by Ryan McMaken, Mises Institute
The GOP-controlled House of Representatives is set to further federalize gun laws and gun regulations.
They’re doing it, though, under the guise of what sounds like a harmless bill designed to guarantee property rights:
The House is poised to pass a bill that allows concealed carry permit holders from one state to legally carry their guns in any other state — legislation the National Rifle Association has called “their highest legislative priority” in 2017.
But the problem here is that what the House is doing is not reciprocity. Reciprocity, properly defined, is a matter of agreement among the states. It does not involve the federal government. The new bill seeks to further insert the federal government into gun laws by forcing reciprocity on all the states. We explored this important distinction here at mises.org in August:
This issue can be addressed from both a legal and Constitutional standpoint, and from a general philosophical decentralist view:
Suzanne Sherman at the Tenth Amendment Center has already weighed in against the idea on Constitutional grounds, based on two main arguments:
1. Reciprocity laws are compacts made among the states and are not imposed by the federal government.
2. The Bill of Rights Doesn’t apply to the states.
On the first matter, Sherman notes that the proposed legislation would impose reciprocity on the states. This, Sherman notes, is a departure from what we usually mean by reciprocity, which denotes compacts that two or more states have voluntarily entered into.
Many advocates of forced National Reciprocity point to the “Full Faith and Credit Clause” found in Article IV, Section 1 of the Constitution. Such application is likewise problematic because it deviates from the original intent of the clause, lifted directly from the Articles of Confederation without any change to its meaning. This clause, as ratified, simply ensured citizens in one state could own land or property in another with the full rights of a citizen of that state. It in no way implied that one state had to recognize the institutions or licensing of another state. Driver’s licenses are acceptable for passing through various states, but it is, like CCW licensing, by mutual assent of the states. In other words, there is no federal statute mandating that one state must honor another state’s driver’s licenses.
In other words, the sort of “reciprocity” imagined by the backers of nationwide forced reciprocity is a new kind of reciprocity that substitutes federal policy for decentralized state-level policy.
The enormous downside to this is that it federalizes what has long been recognized as largely the domain of state and local governments. Further federalizing gun policy may look like a fine idea right now, but as Sherman notes, it only takes a couple of new anti-gun appointments to the Supreme Court for the whole idea to blow up in the faces of pro-gun advocates. It’s far more prudent, Sherman contends, to work against any increase in federal involvement in gun policy.
Sherman is correct.
The second point is about the Bill of Rights. As Lew Rockwell points out,
[T]he purpose of the Bill of Rights was to state very clearly and plainly what the Federal Government may not do. That’s why they were attached to the Constitution. The states, under the influence of skeptics of the Constitution’s limits on the central power, insisted that the restrictions on the government be spelled out. The Bill of Rights did not provide a mandate for what the Federal Government may do. You can argue all you want about the 14th amendment and due process. But a reading that says it magically transforms the whole Bill of Rights to mean the exact opposite of its original intent is pure fantasy.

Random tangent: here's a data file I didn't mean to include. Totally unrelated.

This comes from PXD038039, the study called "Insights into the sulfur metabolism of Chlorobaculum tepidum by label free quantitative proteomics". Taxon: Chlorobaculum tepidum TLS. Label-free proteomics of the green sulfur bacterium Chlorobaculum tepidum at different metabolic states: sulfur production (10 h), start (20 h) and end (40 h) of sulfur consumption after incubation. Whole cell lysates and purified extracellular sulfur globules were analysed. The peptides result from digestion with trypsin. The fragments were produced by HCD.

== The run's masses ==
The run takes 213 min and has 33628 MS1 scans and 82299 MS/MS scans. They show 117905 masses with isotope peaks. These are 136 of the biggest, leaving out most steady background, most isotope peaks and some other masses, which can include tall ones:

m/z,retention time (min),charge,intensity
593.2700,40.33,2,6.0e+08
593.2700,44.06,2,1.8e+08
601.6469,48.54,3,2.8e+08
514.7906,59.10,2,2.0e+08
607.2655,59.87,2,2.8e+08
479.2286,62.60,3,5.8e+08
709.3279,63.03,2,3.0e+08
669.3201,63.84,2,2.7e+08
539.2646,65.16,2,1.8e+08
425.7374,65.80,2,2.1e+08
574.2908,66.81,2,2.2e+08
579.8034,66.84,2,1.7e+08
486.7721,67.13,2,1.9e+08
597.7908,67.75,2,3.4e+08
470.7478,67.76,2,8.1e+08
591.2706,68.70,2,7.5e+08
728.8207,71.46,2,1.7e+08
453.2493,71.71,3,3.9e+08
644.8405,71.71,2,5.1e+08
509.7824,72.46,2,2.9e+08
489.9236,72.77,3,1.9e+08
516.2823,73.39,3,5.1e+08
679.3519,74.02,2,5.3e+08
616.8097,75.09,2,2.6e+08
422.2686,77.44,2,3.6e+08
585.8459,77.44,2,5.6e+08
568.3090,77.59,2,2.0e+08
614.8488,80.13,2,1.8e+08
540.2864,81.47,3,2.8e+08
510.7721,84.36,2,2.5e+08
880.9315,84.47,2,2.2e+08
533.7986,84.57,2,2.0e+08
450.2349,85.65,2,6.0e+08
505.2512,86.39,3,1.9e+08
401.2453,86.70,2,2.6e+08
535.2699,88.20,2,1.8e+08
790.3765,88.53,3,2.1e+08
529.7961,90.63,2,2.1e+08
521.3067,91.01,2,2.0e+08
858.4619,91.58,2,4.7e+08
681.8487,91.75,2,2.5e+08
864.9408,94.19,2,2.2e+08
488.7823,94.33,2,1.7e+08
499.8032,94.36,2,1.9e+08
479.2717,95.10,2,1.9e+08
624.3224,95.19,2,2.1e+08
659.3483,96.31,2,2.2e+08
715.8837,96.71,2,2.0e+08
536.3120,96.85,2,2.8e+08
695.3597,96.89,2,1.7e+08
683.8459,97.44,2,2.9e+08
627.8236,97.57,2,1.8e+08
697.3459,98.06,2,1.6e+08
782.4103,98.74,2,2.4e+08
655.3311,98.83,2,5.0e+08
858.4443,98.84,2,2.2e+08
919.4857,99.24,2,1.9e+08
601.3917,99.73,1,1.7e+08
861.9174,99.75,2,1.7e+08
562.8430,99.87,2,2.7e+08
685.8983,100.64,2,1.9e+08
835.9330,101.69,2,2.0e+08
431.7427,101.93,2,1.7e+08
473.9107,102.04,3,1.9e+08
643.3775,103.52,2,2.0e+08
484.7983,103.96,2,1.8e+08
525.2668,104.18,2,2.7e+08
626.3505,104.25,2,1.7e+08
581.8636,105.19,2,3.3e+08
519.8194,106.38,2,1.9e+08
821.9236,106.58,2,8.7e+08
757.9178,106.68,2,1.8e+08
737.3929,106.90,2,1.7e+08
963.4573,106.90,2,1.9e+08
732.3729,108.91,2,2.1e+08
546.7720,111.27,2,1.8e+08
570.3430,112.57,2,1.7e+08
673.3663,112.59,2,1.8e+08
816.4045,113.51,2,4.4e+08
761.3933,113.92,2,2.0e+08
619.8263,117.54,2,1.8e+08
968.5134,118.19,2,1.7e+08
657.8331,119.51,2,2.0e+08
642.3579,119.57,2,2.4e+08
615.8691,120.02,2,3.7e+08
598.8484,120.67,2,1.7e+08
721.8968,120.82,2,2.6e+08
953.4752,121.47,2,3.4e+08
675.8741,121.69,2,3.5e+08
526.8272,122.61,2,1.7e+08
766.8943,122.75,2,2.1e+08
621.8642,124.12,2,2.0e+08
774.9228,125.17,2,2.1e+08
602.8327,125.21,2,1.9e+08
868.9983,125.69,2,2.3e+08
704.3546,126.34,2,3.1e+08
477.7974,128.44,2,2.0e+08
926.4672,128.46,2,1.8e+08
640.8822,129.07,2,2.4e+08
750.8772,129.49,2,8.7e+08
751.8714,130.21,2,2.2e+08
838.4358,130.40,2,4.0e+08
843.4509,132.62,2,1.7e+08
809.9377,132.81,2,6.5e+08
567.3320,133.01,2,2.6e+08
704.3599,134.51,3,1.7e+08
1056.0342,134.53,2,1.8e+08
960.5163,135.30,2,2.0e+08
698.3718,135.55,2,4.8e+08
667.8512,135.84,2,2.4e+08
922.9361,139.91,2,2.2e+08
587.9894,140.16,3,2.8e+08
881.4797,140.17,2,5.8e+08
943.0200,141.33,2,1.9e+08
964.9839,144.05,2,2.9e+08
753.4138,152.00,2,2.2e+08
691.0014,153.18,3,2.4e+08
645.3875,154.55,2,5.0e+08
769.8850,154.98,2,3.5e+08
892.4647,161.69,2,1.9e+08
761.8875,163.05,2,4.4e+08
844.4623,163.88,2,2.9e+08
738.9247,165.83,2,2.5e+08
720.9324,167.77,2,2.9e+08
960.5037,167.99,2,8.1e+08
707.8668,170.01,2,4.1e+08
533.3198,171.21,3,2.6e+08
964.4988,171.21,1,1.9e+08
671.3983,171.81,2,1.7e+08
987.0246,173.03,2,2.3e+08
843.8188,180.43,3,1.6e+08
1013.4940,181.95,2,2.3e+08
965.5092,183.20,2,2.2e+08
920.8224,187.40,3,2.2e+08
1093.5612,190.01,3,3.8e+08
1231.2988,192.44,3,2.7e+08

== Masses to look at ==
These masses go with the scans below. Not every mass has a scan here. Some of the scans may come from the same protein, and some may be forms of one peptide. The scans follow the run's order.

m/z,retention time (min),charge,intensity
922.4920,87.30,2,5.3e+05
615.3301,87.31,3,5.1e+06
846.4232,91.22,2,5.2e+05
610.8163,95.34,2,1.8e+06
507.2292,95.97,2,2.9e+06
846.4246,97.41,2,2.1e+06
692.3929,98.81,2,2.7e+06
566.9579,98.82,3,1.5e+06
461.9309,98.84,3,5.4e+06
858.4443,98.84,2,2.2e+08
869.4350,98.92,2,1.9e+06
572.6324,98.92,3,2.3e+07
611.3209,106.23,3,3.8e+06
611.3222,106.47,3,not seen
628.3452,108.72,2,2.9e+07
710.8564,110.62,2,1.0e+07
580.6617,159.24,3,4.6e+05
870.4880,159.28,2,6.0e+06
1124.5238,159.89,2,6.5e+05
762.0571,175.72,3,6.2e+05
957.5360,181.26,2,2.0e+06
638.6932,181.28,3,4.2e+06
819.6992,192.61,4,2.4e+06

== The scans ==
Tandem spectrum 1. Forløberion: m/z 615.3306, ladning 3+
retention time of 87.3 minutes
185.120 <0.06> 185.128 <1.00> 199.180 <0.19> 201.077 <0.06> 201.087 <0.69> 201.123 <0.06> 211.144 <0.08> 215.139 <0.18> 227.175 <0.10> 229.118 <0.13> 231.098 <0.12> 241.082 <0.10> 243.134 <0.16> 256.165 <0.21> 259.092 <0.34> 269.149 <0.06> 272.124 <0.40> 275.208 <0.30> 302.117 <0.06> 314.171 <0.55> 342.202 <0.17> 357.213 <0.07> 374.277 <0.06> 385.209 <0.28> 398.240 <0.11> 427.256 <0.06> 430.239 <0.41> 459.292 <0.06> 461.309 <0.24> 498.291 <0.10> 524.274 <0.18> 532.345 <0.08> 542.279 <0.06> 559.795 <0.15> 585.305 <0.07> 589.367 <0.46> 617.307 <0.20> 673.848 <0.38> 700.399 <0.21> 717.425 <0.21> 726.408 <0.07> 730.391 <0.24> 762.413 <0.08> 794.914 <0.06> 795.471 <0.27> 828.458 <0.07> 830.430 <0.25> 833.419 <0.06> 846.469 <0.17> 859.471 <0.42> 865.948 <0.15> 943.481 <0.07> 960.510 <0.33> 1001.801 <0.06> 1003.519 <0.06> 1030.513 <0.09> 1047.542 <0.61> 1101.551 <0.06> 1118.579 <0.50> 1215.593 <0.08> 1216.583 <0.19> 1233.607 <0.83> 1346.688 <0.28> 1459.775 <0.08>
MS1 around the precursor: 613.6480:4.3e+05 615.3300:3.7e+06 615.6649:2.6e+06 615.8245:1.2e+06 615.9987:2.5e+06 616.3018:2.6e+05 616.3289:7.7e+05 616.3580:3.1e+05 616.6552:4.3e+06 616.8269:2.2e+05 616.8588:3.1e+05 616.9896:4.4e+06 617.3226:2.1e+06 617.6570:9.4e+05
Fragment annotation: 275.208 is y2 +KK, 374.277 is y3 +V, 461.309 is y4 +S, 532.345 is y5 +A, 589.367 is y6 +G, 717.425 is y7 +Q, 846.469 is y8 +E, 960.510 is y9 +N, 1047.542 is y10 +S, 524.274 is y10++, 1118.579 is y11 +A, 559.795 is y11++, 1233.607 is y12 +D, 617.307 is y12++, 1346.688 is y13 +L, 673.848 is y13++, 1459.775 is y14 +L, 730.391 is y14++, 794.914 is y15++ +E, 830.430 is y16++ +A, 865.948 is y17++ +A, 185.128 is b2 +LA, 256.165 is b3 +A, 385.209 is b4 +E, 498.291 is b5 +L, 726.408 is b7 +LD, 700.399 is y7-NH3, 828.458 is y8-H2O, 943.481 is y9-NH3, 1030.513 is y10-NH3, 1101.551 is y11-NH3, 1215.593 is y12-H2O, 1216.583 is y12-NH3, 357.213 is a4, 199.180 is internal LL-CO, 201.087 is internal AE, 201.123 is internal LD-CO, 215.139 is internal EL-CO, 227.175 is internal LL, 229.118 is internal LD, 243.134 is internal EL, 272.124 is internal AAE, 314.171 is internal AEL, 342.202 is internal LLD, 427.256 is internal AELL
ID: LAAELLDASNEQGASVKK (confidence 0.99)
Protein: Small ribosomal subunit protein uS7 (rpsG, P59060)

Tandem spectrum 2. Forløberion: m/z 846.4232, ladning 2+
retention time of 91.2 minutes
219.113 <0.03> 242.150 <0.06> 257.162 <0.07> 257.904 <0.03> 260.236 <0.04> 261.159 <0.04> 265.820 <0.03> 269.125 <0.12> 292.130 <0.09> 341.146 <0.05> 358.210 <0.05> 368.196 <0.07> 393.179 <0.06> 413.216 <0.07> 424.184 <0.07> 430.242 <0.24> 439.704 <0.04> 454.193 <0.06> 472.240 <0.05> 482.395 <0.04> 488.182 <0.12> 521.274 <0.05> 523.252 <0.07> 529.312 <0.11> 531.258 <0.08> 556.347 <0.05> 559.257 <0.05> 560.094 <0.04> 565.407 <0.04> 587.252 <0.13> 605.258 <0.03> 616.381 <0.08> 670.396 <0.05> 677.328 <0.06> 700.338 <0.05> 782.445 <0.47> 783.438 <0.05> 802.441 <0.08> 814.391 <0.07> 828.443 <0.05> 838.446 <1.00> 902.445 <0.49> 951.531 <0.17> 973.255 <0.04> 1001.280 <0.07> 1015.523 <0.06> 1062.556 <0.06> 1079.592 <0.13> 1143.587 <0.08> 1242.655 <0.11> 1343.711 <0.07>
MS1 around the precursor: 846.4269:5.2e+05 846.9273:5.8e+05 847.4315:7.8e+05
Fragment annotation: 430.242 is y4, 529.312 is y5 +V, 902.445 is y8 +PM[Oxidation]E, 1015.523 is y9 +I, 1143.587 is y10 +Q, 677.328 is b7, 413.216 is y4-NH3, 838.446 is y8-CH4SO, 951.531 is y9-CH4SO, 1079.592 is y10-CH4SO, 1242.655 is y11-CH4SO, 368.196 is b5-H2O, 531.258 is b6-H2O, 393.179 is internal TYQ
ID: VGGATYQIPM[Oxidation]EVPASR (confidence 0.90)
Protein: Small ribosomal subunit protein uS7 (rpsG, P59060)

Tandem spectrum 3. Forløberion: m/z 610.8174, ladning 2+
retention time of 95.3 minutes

Of course, even if the Constitution explicitly gave the federal government the power to regulate guns, it would still be a bad idea to do so at the federal level. As is the case with all types of policy, the federal government is primarily the domain of millionaire politicians who are nearly impossible to influence — or even get a meeting with — unless one is extremely wealthy or has the backing of a large nationwide special interest group. It is unwise to grant those people even more power.
Moreover, if the federal government is going to make new federal laws in this matter, that means it must also enforce them. Will this be done through a new national bureaucracy? Or perhaps through the federal courts? Either way, the federal government will be more involved in crafting, regulating, and overseeing state policy. Republicans claim to be against this sort of thing.
Also, key to understanding the importance of decentralization is the fact that decentralization offers a multitude of choices between different regimes in the face of government restrictions and persecution. If only one huge government has been granted the power to protect rights, to where will one go when the government fails to do its prescribed task? On the other hand, when a wide variety of smaller governments are charged with protecting rights, the failure by one regime is not nearly as catastrophic since the offending regime can be far more easily avoided through emigration and boycott than can a large, centralized regime.
Thus, it might sound nice to put the federal government in charge of protecting gun rights, but the potential downside is immense given that federal policy can change easily, and then be imposed nationwide.
Ryan McMaken (@ryanmcmaken) is the editor of Mises Wire and The Austrian. Ryan has degrees in economics and political science from the University of Colorado, and was the economist for the Colorado Division of Housing from 2009 to 2014. He is the author of Commie Cowboys: The Bourgeoisie and the Nation-State in the Western Genre.
This post was originally published at Mises.org and is reposted here under a CreativeCommons, Non-Commericial 3.0 license.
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